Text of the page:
light of various hues and size that bounce about the home page and link to other
sites -- to raise $50,000 and finance their picture. In a marriage of online and
www.stickermyhummer.com encourages buyers to purchase ads on an online
picture of the body of a Hummer H2; when that's filled the site's owner, a
California State University student promises he'll buy a real one and wrap it in
a graphical composite of the ads. There are charity sites, sites devoted to
erotica, and plain-vanilla financial Web sites all using pixels to raise funds.
An Indiana University student has even launched a parody site called
www.trumpingalex.com, complete with a fake image of Mr. Tew sporting Donald
While none of these seem to have replicated Mr. Tew's success,
and it's unclear if they ever will, the sheer volume of attempts and creative
juice behind them paints an interesting picture of collective online
entrepreneurship around the globe. And at the very least, it suggests there will
be an eventual shakeout of what works, and what doesn't. For instance, one site,
www.worldofpersia.com, targets a single ethnic group and purports to have
sold 1,900 pixels in two days. Two Carnegie Mellon students started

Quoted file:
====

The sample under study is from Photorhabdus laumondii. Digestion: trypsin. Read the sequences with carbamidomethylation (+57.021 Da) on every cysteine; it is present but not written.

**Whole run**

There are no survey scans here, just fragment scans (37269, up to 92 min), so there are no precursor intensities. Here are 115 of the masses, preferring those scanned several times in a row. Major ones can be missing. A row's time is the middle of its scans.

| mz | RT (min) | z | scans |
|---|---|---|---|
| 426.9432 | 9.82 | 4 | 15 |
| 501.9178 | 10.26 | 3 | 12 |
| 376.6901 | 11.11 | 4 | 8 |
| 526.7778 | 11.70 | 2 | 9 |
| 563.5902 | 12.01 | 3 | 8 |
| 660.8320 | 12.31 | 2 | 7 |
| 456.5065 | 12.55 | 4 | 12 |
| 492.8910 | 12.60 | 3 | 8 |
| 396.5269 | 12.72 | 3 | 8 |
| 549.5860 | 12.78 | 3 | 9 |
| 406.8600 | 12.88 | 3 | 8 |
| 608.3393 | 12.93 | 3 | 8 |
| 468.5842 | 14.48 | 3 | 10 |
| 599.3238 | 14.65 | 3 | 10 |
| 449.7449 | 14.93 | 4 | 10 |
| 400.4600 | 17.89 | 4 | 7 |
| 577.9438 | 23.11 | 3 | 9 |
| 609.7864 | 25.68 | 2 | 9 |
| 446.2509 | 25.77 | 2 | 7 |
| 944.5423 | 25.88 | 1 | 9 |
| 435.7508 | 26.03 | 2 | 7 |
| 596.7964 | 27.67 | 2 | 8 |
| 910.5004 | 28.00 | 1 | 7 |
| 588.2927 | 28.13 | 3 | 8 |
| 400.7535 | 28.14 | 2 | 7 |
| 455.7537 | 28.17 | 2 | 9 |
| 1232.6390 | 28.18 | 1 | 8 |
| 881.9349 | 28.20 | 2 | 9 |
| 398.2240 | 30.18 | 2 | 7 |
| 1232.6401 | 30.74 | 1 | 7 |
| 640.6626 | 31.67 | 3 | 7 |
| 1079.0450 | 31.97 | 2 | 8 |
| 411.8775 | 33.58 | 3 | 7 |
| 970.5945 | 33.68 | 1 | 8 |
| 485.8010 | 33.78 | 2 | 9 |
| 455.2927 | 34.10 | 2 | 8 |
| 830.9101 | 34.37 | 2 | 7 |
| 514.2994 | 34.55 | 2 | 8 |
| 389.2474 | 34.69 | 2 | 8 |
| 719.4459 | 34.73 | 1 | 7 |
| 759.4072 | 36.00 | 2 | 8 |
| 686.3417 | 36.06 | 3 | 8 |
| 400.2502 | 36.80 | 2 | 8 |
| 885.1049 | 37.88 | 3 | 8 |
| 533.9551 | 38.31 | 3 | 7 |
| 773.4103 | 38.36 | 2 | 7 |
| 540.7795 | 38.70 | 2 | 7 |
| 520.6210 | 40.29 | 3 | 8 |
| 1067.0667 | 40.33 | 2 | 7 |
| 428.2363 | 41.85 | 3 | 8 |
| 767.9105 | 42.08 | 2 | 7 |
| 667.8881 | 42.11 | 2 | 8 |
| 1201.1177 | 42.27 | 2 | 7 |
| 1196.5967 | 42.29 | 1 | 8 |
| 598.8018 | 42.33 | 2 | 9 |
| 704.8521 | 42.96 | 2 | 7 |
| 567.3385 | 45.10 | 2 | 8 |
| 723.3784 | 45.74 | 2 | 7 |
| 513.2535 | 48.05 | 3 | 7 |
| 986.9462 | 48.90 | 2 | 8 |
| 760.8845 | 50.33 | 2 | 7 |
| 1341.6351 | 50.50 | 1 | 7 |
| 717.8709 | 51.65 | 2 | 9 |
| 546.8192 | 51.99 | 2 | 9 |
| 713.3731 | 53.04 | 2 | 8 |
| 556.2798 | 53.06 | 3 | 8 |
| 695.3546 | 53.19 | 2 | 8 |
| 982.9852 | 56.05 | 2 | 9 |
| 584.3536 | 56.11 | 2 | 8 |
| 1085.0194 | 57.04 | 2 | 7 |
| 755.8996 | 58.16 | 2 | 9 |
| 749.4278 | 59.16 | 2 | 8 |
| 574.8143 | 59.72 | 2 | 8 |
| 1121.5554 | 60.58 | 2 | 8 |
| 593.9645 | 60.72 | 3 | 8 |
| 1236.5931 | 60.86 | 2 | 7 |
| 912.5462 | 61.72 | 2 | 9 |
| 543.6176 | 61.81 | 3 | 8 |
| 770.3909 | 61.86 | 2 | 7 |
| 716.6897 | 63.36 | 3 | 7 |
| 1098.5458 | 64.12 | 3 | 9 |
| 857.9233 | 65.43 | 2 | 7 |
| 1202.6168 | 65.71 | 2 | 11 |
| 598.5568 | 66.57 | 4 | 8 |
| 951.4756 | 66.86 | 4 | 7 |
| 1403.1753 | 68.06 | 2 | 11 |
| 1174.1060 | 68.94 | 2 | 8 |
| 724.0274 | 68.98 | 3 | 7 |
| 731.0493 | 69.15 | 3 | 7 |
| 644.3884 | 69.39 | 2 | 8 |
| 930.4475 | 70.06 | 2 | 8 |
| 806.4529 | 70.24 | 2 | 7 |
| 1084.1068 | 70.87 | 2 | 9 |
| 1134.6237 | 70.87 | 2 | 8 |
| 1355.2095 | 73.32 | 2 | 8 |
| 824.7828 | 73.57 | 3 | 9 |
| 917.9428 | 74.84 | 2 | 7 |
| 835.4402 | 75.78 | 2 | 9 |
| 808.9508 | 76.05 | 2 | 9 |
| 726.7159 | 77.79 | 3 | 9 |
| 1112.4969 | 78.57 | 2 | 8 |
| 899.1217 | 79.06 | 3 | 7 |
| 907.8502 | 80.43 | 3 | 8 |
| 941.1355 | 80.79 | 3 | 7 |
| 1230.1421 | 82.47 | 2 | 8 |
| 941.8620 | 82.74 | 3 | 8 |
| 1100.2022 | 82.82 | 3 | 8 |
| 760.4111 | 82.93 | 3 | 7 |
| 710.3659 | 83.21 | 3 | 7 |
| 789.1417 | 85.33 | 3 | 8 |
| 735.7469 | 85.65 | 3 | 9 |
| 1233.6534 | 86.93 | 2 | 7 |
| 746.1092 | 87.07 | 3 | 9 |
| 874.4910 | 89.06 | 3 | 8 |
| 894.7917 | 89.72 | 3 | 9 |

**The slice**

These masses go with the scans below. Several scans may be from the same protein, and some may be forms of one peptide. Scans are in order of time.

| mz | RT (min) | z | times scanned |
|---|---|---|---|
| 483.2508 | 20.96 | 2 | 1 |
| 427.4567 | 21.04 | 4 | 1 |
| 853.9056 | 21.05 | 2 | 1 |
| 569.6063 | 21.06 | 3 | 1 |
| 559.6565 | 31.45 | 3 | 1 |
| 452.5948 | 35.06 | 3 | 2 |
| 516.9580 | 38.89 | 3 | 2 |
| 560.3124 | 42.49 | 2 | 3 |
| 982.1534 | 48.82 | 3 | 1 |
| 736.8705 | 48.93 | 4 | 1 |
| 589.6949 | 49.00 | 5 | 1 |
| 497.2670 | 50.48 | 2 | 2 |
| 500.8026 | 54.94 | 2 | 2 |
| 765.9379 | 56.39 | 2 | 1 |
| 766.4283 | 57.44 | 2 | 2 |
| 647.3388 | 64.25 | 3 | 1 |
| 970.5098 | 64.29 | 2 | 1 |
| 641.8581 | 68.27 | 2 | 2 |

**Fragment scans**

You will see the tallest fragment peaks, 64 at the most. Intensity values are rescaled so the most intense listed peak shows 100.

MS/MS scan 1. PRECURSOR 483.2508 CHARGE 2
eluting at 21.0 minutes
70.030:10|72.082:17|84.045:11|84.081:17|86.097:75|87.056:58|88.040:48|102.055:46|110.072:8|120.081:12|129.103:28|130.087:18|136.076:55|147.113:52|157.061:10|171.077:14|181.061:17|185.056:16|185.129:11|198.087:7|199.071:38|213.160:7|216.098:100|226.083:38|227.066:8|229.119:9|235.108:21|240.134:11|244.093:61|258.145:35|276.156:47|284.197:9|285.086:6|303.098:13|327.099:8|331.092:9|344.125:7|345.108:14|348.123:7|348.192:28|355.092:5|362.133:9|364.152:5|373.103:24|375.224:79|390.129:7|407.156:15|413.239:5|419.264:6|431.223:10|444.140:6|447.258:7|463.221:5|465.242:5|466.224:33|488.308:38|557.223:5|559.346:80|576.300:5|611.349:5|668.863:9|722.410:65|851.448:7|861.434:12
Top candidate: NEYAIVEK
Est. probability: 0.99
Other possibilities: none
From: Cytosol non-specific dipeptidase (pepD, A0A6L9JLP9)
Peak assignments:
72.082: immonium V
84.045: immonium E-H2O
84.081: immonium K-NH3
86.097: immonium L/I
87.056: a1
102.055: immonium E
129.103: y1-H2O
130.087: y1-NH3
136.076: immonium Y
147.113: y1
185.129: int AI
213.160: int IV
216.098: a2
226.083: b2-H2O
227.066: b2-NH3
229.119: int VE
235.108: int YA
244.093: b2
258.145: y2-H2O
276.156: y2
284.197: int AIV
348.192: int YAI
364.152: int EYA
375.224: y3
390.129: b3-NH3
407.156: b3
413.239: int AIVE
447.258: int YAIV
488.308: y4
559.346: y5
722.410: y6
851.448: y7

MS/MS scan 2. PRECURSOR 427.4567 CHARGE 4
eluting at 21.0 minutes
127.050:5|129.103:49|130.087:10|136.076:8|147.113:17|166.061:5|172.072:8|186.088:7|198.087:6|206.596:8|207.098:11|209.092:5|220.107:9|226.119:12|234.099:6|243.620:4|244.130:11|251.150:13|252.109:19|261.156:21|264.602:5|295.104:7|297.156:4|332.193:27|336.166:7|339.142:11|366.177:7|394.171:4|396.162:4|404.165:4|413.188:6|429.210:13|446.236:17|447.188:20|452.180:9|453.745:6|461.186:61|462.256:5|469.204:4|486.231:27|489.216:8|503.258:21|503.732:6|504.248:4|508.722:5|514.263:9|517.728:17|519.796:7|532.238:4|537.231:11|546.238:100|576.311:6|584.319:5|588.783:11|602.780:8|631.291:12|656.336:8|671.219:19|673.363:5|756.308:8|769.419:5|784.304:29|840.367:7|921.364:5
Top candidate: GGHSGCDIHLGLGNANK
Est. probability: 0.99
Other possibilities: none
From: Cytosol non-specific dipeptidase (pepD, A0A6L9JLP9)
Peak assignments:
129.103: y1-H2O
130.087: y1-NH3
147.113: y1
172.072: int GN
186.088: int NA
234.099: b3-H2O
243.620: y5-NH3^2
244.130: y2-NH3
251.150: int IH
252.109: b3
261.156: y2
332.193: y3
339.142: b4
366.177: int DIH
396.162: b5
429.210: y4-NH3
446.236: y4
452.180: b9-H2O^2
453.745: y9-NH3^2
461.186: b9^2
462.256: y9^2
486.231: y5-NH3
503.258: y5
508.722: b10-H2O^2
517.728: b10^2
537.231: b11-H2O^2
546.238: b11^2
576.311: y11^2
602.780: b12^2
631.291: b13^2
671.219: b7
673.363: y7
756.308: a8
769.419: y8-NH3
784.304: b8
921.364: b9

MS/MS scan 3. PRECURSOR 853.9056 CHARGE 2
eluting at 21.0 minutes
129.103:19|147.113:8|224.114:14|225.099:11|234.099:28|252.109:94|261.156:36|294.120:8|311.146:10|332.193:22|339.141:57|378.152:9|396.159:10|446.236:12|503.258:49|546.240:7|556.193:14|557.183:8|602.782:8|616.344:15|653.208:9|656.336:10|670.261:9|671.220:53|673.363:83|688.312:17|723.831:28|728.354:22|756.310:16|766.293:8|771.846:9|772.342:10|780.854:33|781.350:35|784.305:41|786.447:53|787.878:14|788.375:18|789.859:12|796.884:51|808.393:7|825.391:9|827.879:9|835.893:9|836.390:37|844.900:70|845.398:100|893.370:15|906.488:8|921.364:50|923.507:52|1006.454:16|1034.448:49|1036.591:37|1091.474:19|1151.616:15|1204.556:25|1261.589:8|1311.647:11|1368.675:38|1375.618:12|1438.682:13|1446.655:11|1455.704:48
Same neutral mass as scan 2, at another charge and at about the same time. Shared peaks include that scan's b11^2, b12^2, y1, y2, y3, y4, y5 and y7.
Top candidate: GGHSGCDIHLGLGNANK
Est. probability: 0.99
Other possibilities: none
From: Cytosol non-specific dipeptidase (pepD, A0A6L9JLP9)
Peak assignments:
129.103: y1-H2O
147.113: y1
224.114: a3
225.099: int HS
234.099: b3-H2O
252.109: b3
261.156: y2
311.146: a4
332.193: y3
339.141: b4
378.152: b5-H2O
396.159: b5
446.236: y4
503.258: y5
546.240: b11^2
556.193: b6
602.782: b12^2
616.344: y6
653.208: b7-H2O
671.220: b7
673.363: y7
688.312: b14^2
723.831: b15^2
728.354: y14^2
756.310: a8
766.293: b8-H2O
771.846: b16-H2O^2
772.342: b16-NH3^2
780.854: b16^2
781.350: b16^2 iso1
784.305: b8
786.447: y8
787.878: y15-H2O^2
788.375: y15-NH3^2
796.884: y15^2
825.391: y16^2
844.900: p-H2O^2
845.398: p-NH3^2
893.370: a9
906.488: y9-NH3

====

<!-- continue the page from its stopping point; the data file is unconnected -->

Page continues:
www.nickelsforkatrina.org to raise money for hurricane victims.
Meantime, people are tweaking their pages' graphical elements
to stand out: A Frenchman launched
www.monpremiermillion.com where people place ads on a map of his homeland
www.yournameonthemoon.com solicits people to post missives on a lunar image.
Currently, Mr. Tew is holed up at home in Cricklade with his
mom and dad, monitoring his auction on a 17-inch Hewlett-Packard laptop from his
parents' living room and sleeping from 5 a.m. till 9 a.m. to keep up with U.S.
time zones. His folks screen his calls -- their son's numbers got posted on the
Internet -- and siblings helped sort through the last round of orders. Mr. Tew
says he paid them.
Says his 58-year-old dad, Malcolm Tew: "Alexander has always
had lots and lots of ideas, some good and some not so good. This is certainly
the most, ah, fruitful."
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--January 11, 2006